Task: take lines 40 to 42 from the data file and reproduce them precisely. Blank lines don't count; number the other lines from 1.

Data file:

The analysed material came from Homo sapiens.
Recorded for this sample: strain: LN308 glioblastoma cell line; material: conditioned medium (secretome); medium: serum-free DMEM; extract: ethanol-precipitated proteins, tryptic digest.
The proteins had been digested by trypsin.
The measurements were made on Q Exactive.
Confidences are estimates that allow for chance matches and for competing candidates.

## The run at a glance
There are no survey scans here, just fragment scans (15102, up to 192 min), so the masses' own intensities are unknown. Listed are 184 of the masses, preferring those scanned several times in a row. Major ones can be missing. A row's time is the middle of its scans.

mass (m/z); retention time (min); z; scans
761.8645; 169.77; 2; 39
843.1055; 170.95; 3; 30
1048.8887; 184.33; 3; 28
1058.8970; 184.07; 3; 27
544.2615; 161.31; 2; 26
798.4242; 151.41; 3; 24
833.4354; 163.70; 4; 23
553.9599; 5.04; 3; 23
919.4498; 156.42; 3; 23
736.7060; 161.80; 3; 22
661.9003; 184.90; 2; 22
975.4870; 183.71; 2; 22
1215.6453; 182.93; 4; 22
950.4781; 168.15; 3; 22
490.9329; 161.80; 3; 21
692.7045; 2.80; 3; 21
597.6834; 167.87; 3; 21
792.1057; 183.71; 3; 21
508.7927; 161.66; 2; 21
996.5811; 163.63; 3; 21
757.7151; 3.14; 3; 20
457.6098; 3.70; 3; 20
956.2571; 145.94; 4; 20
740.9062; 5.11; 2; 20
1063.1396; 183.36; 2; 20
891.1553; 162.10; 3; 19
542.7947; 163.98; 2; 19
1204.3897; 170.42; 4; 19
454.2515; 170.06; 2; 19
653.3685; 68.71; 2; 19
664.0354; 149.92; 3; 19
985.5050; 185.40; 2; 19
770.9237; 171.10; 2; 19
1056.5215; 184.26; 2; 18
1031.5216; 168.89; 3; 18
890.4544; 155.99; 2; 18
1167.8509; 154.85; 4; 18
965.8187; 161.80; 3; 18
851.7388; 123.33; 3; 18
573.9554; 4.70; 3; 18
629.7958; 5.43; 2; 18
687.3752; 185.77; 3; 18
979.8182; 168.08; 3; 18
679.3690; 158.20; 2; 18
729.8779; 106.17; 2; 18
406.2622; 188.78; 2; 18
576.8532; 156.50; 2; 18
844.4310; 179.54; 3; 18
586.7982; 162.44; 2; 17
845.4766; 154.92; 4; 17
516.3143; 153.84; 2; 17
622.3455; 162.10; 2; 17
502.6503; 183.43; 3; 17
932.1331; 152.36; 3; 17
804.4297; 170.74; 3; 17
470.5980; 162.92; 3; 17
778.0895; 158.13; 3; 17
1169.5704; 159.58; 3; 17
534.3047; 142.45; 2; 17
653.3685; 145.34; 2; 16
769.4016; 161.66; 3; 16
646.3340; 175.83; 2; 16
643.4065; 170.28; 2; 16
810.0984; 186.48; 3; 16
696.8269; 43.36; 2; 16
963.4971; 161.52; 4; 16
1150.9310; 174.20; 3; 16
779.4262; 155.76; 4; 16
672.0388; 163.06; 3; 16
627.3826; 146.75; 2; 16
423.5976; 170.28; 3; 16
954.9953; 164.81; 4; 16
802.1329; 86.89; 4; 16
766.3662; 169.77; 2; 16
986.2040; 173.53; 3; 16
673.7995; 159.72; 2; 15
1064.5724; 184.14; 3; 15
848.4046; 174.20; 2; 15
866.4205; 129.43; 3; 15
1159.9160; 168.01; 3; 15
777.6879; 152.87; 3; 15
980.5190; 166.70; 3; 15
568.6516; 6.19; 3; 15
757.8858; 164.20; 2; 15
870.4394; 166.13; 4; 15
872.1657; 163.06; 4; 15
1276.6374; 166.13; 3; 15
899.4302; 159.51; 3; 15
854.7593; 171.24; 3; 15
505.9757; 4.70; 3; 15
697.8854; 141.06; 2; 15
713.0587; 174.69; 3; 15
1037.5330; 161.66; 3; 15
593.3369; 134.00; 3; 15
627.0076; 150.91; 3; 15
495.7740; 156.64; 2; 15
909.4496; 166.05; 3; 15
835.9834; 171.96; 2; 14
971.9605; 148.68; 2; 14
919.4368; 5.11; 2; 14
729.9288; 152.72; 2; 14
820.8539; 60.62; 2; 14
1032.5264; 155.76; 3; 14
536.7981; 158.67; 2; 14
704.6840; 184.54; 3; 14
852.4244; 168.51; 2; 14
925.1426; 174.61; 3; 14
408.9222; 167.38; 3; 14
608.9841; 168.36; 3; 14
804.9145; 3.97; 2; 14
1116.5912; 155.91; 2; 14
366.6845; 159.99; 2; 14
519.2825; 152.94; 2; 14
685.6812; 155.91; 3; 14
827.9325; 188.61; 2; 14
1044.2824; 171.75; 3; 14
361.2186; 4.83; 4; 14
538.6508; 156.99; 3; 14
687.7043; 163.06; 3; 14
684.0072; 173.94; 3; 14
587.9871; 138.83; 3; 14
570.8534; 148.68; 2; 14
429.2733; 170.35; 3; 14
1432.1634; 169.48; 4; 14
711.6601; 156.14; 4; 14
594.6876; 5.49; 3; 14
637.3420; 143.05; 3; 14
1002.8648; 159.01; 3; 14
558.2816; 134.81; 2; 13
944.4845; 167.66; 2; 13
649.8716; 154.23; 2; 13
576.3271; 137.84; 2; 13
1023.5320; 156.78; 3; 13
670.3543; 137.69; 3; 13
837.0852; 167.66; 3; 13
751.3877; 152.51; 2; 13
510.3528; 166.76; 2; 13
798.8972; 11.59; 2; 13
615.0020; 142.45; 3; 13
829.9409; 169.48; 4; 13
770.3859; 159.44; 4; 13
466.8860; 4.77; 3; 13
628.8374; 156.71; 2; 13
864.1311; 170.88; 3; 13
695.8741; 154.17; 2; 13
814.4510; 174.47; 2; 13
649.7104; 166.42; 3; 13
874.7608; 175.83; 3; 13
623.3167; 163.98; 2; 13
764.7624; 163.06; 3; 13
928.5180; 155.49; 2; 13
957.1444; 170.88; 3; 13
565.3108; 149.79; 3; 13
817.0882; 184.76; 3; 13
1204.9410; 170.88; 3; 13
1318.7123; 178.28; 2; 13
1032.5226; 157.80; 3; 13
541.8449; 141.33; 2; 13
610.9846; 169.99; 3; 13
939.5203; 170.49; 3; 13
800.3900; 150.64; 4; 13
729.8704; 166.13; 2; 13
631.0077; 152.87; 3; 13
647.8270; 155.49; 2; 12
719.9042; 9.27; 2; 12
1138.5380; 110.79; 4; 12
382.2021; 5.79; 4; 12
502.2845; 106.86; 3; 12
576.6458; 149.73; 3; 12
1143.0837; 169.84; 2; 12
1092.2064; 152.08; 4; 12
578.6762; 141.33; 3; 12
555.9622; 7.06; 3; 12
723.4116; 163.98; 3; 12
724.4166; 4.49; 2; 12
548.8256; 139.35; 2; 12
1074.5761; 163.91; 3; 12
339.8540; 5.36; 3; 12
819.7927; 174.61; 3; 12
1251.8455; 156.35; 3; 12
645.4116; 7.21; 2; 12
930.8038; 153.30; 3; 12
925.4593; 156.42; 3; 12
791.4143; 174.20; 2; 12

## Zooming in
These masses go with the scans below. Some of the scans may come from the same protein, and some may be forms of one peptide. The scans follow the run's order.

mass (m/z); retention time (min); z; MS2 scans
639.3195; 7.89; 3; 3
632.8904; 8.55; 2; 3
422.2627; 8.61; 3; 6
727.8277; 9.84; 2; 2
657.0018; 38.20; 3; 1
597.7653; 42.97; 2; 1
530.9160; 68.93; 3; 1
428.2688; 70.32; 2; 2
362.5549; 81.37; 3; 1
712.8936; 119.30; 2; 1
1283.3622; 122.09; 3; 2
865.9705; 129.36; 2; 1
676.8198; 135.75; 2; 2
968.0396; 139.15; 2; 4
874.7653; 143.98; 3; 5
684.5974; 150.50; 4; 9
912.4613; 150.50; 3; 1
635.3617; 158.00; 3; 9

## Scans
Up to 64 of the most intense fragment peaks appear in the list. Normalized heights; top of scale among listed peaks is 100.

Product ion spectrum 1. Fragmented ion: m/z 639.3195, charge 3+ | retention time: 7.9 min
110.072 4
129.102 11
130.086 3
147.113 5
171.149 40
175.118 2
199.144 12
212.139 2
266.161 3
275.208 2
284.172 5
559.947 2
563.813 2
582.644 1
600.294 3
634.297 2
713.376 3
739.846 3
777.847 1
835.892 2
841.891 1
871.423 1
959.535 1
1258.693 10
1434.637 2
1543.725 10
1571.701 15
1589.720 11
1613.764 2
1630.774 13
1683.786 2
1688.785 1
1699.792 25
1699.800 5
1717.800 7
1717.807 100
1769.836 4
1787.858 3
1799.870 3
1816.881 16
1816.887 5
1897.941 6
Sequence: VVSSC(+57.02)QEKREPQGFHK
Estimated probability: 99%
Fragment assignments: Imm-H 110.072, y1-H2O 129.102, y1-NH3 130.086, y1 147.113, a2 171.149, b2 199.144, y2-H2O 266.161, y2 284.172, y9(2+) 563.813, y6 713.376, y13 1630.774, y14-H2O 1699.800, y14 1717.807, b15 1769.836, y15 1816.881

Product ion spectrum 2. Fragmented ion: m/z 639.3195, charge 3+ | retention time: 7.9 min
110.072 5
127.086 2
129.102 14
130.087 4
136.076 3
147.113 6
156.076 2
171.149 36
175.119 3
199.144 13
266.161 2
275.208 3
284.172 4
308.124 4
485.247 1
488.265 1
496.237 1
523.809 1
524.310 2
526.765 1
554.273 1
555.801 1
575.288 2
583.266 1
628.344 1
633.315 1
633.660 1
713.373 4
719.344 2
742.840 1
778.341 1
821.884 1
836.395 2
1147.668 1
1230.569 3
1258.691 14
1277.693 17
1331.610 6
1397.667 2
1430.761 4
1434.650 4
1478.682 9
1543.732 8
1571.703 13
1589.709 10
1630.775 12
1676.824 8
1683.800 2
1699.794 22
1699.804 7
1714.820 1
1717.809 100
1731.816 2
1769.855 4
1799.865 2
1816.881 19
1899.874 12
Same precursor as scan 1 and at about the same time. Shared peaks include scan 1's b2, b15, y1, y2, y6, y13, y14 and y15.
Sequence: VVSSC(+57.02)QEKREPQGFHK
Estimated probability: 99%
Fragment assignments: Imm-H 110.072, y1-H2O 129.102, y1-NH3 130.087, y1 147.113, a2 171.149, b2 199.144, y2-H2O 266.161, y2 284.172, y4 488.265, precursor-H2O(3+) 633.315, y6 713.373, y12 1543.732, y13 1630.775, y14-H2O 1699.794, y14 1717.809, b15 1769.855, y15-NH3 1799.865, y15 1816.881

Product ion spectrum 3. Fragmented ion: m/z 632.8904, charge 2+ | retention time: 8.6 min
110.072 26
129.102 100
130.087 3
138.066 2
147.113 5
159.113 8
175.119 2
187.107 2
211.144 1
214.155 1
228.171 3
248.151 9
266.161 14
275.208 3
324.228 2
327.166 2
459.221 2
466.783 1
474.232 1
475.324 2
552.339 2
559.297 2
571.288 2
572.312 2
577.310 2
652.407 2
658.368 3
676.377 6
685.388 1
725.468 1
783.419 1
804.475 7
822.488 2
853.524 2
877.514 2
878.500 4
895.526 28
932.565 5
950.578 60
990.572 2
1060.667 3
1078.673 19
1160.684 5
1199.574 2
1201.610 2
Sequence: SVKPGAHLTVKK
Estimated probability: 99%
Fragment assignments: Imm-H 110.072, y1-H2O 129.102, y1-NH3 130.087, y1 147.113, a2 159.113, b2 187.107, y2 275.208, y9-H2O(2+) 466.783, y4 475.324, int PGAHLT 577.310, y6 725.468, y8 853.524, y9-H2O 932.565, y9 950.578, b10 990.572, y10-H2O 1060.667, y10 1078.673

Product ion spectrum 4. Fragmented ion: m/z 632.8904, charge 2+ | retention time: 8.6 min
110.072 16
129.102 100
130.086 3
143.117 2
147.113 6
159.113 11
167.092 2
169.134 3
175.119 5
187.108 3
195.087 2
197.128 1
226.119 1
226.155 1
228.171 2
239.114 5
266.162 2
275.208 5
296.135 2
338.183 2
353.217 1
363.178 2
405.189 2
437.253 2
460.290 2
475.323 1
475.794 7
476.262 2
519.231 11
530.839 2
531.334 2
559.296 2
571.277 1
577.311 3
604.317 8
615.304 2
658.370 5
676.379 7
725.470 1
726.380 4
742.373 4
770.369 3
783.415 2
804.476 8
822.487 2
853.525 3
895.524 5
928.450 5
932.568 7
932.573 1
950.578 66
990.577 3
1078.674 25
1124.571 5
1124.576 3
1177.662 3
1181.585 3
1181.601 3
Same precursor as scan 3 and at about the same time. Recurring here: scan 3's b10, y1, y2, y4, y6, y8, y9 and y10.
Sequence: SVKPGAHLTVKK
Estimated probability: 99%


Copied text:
985.5050; 185.40; 2; 19
770.9237; 171.10; 2; 19
1056.5215; 184.26; 2; 18